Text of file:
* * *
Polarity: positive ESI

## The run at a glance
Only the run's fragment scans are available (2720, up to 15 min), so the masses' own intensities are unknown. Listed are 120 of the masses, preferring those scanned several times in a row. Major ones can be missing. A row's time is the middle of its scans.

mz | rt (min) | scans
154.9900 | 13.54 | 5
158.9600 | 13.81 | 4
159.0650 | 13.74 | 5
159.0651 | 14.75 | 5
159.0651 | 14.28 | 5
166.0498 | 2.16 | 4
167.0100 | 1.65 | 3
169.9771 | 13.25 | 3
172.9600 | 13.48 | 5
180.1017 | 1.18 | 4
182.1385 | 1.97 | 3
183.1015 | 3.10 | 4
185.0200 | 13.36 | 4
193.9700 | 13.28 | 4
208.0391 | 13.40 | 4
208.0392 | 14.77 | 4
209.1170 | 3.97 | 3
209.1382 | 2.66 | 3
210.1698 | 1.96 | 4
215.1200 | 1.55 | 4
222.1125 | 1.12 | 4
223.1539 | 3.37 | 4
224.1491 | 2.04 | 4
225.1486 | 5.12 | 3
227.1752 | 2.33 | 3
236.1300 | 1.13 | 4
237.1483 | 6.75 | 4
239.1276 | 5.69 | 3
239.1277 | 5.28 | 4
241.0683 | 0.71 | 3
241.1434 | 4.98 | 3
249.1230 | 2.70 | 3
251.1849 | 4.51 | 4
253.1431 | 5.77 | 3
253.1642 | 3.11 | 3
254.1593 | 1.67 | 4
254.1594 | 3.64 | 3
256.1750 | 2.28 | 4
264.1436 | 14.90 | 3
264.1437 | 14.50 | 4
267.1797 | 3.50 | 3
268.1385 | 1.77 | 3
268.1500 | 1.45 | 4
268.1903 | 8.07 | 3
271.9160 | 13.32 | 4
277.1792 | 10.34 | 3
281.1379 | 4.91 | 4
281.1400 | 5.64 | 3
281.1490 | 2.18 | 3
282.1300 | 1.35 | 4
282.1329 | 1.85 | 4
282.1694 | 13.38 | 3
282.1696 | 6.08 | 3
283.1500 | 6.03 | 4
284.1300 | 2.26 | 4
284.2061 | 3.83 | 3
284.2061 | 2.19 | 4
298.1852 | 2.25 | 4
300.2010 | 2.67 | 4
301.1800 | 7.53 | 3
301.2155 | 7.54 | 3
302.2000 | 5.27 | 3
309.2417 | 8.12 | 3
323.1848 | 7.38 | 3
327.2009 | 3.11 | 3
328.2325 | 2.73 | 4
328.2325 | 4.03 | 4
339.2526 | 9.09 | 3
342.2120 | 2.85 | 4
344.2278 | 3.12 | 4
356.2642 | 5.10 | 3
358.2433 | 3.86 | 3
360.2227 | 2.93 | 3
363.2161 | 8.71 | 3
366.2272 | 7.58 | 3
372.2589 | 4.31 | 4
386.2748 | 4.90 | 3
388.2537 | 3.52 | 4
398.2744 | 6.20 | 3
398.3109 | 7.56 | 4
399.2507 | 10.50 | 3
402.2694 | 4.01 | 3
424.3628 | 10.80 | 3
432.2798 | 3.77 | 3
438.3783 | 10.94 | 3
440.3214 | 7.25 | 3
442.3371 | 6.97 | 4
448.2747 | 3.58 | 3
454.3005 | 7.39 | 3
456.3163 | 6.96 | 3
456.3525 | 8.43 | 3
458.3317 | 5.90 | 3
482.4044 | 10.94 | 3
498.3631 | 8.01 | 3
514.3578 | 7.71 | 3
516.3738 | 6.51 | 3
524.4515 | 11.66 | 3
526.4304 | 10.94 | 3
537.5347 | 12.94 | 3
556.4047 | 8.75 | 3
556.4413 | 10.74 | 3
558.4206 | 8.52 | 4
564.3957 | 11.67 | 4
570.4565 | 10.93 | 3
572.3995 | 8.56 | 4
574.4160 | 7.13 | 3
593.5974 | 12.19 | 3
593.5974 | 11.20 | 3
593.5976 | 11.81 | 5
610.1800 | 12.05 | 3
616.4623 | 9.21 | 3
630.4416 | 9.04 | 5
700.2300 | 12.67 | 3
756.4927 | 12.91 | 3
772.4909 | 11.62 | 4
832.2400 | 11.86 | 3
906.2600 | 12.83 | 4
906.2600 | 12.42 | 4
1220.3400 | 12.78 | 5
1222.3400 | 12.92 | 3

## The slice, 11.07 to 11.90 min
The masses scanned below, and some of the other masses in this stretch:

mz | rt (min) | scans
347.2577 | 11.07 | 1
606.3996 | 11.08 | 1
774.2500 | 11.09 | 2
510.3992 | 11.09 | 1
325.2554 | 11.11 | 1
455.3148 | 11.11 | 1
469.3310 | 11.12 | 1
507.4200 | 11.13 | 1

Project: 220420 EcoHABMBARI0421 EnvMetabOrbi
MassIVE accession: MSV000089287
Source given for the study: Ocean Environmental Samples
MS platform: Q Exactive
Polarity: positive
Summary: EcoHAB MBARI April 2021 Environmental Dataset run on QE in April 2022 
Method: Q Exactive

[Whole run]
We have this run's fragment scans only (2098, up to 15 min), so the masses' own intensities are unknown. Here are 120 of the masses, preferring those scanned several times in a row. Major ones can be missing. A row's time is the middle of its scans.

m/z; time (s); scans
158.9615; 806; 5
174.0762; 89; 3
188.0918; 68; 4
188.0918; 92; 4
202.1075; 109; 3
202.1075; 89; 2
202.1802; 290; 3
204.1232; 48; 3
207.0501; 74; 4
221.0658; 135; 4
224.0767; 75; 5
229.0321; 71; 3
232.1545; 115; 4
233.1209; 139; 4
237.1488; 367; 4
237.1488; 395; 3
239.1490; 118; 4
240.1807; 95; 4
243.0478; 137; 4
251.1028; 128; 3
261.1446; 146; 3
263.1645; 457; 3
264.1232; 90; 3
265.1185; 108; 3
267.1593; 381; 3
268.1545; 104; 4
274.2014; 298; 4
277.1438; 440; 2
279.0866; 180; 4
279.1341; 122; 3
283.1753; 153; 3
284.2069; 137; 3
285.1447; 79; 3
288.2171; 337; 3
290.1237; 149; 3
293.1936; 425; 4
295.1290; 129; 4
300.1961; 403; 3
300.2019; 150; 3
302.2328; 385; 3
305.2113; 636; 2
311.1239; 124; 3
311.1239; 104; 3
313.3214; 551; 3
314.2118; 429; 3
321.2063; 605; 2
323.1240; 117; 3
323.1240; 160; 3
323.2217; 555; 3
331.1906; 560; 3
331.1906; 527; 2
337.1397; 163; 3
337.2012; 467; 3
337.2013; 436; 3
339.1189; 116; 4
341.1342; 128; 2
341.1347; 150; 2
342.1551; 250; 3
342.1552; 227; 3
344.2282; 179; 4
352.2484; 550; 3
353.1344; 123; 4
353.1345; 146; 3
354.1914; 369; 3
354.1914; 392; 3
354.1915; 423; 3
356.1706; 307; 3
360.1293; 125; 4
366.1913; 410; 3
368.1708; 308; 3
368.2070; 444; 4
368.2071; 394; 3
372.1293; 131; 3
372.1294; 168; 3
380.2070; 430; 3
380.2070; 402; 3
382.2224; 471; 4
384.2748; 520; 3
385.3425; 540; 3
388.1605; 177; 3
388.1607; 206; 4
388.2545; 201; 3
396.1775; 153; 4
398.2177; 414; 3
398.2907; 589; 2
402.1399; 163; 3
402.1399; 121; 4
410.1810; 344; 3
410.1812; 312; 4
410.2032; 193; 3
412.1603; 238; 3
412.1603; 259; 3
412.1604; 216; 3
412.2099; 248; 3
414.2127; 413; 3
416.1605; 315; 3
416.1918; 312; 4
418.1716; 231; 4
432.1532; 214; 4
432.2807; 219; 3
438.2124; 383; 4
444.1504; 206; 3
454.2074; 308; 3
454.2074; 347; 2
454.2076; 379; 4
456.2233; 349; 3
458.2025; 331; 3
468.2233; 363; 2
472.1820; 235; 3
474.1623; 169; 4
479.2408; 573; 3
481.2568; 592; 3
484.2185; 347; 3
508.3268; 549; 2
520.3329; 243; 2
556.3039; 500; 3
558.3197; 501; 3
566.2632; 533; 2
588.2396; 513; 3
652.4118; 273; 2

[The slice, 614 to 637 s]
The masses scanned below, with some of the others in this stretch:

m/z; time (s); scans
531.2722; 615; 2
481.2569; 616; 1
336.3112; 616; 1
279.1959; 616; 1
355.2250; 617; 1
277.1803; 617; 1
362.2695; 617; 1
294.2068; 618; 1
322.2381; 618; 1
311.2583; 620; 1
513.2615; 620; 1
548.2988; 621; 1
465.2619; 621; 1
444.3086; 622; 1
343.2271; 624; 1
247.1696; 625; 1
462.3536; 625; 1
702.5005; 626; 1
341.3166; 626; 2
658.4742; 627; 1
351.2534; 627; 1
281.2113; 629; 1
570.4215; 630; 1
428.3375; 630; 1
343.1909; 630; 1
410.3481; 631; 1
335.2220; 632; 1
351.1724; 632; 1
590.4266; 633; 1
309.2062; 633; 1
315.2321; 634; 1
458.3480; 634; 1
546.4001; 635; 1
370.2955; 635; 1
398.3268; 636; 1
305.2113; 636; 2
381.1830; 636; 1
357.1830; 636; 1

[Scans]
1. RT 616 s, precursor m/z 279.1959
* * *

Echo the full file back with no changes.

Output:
Polarity: positive ESI

## The run at a glance
Only the run's fragment scans are available (2720, up to 15 min), so the masses' own intensities are unknown. Listed are 120 of the masses, preferring those scanned several times in a row. Major ones can be missing. A row's time is the middle of its scans.

mz | rt (min) | scans
154.9900 | 13.54 | 5
158.9600 | 13.81 | 4
159.0650 | 13.74 | 5
159.0651 | 14.75 | 5
159.0651 | 14.28 | 5
166.0498 | 2.16 | 4
167.0100 | 1.65 | 3
169.9771 | 13.25 | 3
172.9600 | 13.48 | 5
180.1017 | 1.18 | 4
182.1385 | 1.97 | 3
183.1015 | 3.10 | 4
185.0200 | 13.36 | 4
193.9700 | 13.28 | 4
208.0391 | 13.40 | 4
208.0392 | 14.77 | 4
209.1170 | 3.97 | 3
209.1382 | 2.66 | 3
210.1698 | 1.96 | 4
215.1200 | 1.55 | 4
222.1125 | 1.12 | 4
223.1539 | 3.37 | 4
224.1491 | 2.04 | 4
225.1486 | 5.12 | 3
227.1752 | 2.33 | 3
236.1300 | 1.13 | 4
237.1483 | 6.75 | 4
239.1276 | 5.69 | 3
239.1277 | 5.28 | 4
241.0683 | 0.71 | 3
241.1434 | 4.98 | 3
249.1230 | 2.70 | 3
251.1849 | 4.51 | 4
253.1431 | 5.77 | 3
253.1642 | 3.11 | 3
254.1593 | 1.67 | 4
254.1594 | 3.64 | 3
256.1750 | 2.28 | 4
264.1436 | 14.90 | 3
264.1437 | 14.50 | 4
267.1797 | 3.50 | 3
268.1385 | 1.77 | 3
268.1500 | 1.45 | 4
268.1903 | 8.07 | 3
271.9160 | 13.32 | 4
277.1792 | 10.34 | 3
281.1379 | 4.91 | 4
281.1400 | 5.64 | 3
281.1490 | 2.18 | 3
282.1300 | 1.35 | 4
282.1329 | 1.85 | 4
282.1694 | 13.38 | 3
282.1696 | 6.08 | 3
283.1500 | 6.03 | 4
284.1300 | 2.26 | 4
284.2061 | 3.83 | 3
284.2061 | 2.19 | 4
298.1852 | 2.25 | 4
300.2010 | 2.67 | 4
301.1800 | 7.53 | 3
301.2155 | 7.54 | 3
302.2000 | 5.27 | 3
309.2417 | 8.12 | 3
323.1848 | 7.38 | 3
327.2009 | 3.11 | 3
328.2325 | 2.73 | 4
328.2325 | 4.03 | 4
339.2526 | 9.09 | 3
342.2120 | 2.85 | 4
344.2278 | 3.12 | 4
356.2642 | 5.10 | 3
358.2433 | 3.86 | 3
360.2227 | 2.93 | 3
363.2161 | 8.71 | 3
366.2272 | 7.58 | 3
372.2589 | 4.31 | 4
386.2748 | 4.90 | 3
388.2537 | 3.52 | 4
398.2744 | 6.20 | 3
398.3109 | 7.56 | 4
399.2507 | 10.50 | 3
402.2694 | 4.01 | 3
424.3628 | 10.80 | 3
432.2798 | 3.77 | 3
438.3783 | 10.94 | 3
440.3214 | 7.25 | 3
442.3371 | 6.97 | 4
448.2747 | 3.58 | 3
454.3005 | 7.39 | 3
456.3163 | 6.96 | 3
456.3525 | 8.43 | 3
458.3317 | 5.90 | 3
482.4044 | 10.94 | 3
498.3631 | 8.01 | 3
514.3578 | 7.71 | 3
516.3738 | 6.51 | 3
524.4515 | 11.66 | 3
526.4304 | 10.94 | 3
537.5347 | 12.94 | 3
556.4047 | 8.75 | 3
556.4413 | 10.74 | 3
558.4206 | 8.52 | 4
564.3957 | 11.67 | 4
570.4565 | 10.93 | 3
572.3995 | 8.56 | 4
574.4160 | 7.13 | 3
593.5974 | 12.19 | 3
593.5974 | 11.20 | 3
593.5976 | 11.81 | 5
610.1800 | 12.05 | 3
616.4623 | 9.21 | 3
630.4416 | 9.04 | 5
700.2300 | 12.67 | 3
756.4927 | 12.91 | 3
772.4909 | 11.62 | 4
832.2400 | 11.86 | 3
906.2600 | 12.83 | 4
906.2600 | 12.42 | 4
1220.3400 | 12.78 | 5
1222.3400 | 12.92 | 3

## The slice, 11.07 to 11.90 min
The masses scanned below, and some of the other masses in this stretch:

mz | rt (min) | scans
347.2577 | 11.07 | 1
606.3996 | 11.08 | 1
774.2500 | 11.09 | 2
510.3992 | 11.09 | 1
325.2554 | 11.11 | 1
455.3148 | 11.11 | 1
469.3310 | 11.12 | 1
507.4200 | 11.13 | 1

Project: 220420 EcoHABMBARI0421 EnvMetabOrbi
MassIVE accession: MSV000089287
Source given for the study: Ocean Environmental Samples
MS platform: Q Exactive
Polarity: positive
Summary: EcoHAB MBARI April 2021 Environmental Dataset run on QE in April 2022 
Method: Q Exactive

[Whole run]
We have this run's fragment scans only (2098, up to 15 min), so the masses' own intensities are unknown. Here are 120 of the masses, preferring those scanned several times in a row. Major ones can be missing. A row's time is the middle of its scans.

m/z; time (s); scans
158.9615; 806; 5
174.0762; 89; 3
188.0918; 68; 4
188.0918; 92; 4
202.1075; 109; 3
202.1075; 89; 2
202.1802; 290; 3
204.1232; 48; 3
207.0501; 74; 4
221.0658; 135; 4
224.0767; 75; 5
229.0321; 71; 3
232.1545; 115; 4
233.1209; 139; 4
237.1488; 367; 4
237.1488; 395; 3
239.1490; 118; 4
240.1807; 95; 4
243.0478; 137; 4
251.1028; 128; 3
261.1446; 146; 3
263.1645; 457; 3
264.1232; 90; 3
265.1185; 108; 3
267.1593; 381; 3
268.1545; 104; 4
274.2014; 298; 4
277.1438; 440; 2
279.0866; 180; 4
279.1341; 122; 3
283.1753; 153; 3
284.2069; 137; 3
285.1447; 79; 3
288.2171; 337; 3
290.1237; 149; 3
293.1936; 425; 4
295.1290; 129; 4
300.1961; 403; 3
300.2019; 150; 3
302.2328; 385; 3
305.2113; 636; 2
311.1239; 124; 3
311.1239; 104; 3
313.3214; 551; 3
314.2118; 429; 3
321.2063; 605; 2
323.1240; 117; 3
323.1240; 160; 3
323.2217; 555; 3
331.1906; 560; 3
331.1906; 527; 2
337.1397; 163; 3
337.2012; 467; 3
337.2013; 436; 3
339.1189; 116; 4
341.1342; 128; 2
341.1347; 150; 2
342.1551; 250; 3
342.1552; 227; 3
344.2282; 179; 4
352.2484; 550; 3
353.1344; 123; 4
353.1345; 146; 3
354.1914; 369; 3
354.1914; 392; 3
354.1915; 423; 3
356.1706; 307; 3
360.1293; 125; 4
366.1913; 410; 3
368.1708; 308; 3
368.2070; 444; 4
368.2071; 394; 3
372.1293; 131; 3
372.1294; 168; 3
380.2070; 430; 3
380.2070; 402; 3
382.2224; 471; 4
384.2748; 520; 3
385.3425; 540; 3
388.1605; 177; 3
388.1607; 206; 4
388.2545; 201; 3
396.1775; 153; 4
398.2177; 414; 3
398.2907; 589; 2
402.1399; 163; 3
402.1399; 121; 4
410.1810; 344; 3
410.1812; 312; 4
410.2032; 193; 3
412.1603; 238; 3
412.1603; 259; 3
412.1604; 216; 3
412.2099; 248; 3
414.2127; 413; 3
416.1605; 315; 3
416.1918; 312; 4
418.1716; 231; 4
432.1532; 214; 4
432.2807; 219; 3
438.2124; 383; 4
444.1504; 206; 3
454.2074; 308; 3
454.2074; 347; 2
454.2076; 379; 4
456.2233; 349; 3
458.2025; 331; 3
468.2233; 363; 2
472.1820; 235; 3
474.1623; 169; 4
479.2408; 573; 3
481.2568; 592; 3
484.2185; 347; 3
508.3268; 549; 2
520.3329; 243; 2
556.3039; 500; 3
558.3197; 501; 3
566.2632; 533; 2
588.2396; 513; 3
652.4118; 273; 2

[The slice, 614 to 637 s]
The masses scanned below, with some of the others in this stretch:

m/z; time (s); scans
531.2722; 615; 2
481.2569; 616; 1
336.3112; 616; 1
279.1959; 616; 1
355.2250; 617; 1
277.1803; 617; 1
362.2695; 617; 1
294.2068; 618; 1
322.2381; 618; 1
311.2583; 620; 1
513.2615; 620; 1
548.2988; 621; 1
465.2619; 621; 1
444.3086; 622; 1
343.2271; 624; 1
247.1696; 625; 1
462.3536; 625; 1
702.5005; 626; 1
341.3166; 626; 2
658.4742; 627; 1
351.2534; 627; 1
281.2113; 629; 1
570.4215; 630; 1
428.3375; 630; 1
343.1909; 630; 1
410.3481; 631; 1
335.2220; 632; 1
351.1724; 632; 1
590.4266; 633; 1
309.2062; 633; 1
315.2321; 634; 1
458.3480; 634; 1
546.4001; 635; 1
370.2955; 635; 1
398.3268; 636; 1
305.2113; 636; 2
381.1830; 636; 1
357.1830; 636; 1

[Scans]
1. RT 616 s, precursor m/z 279.1959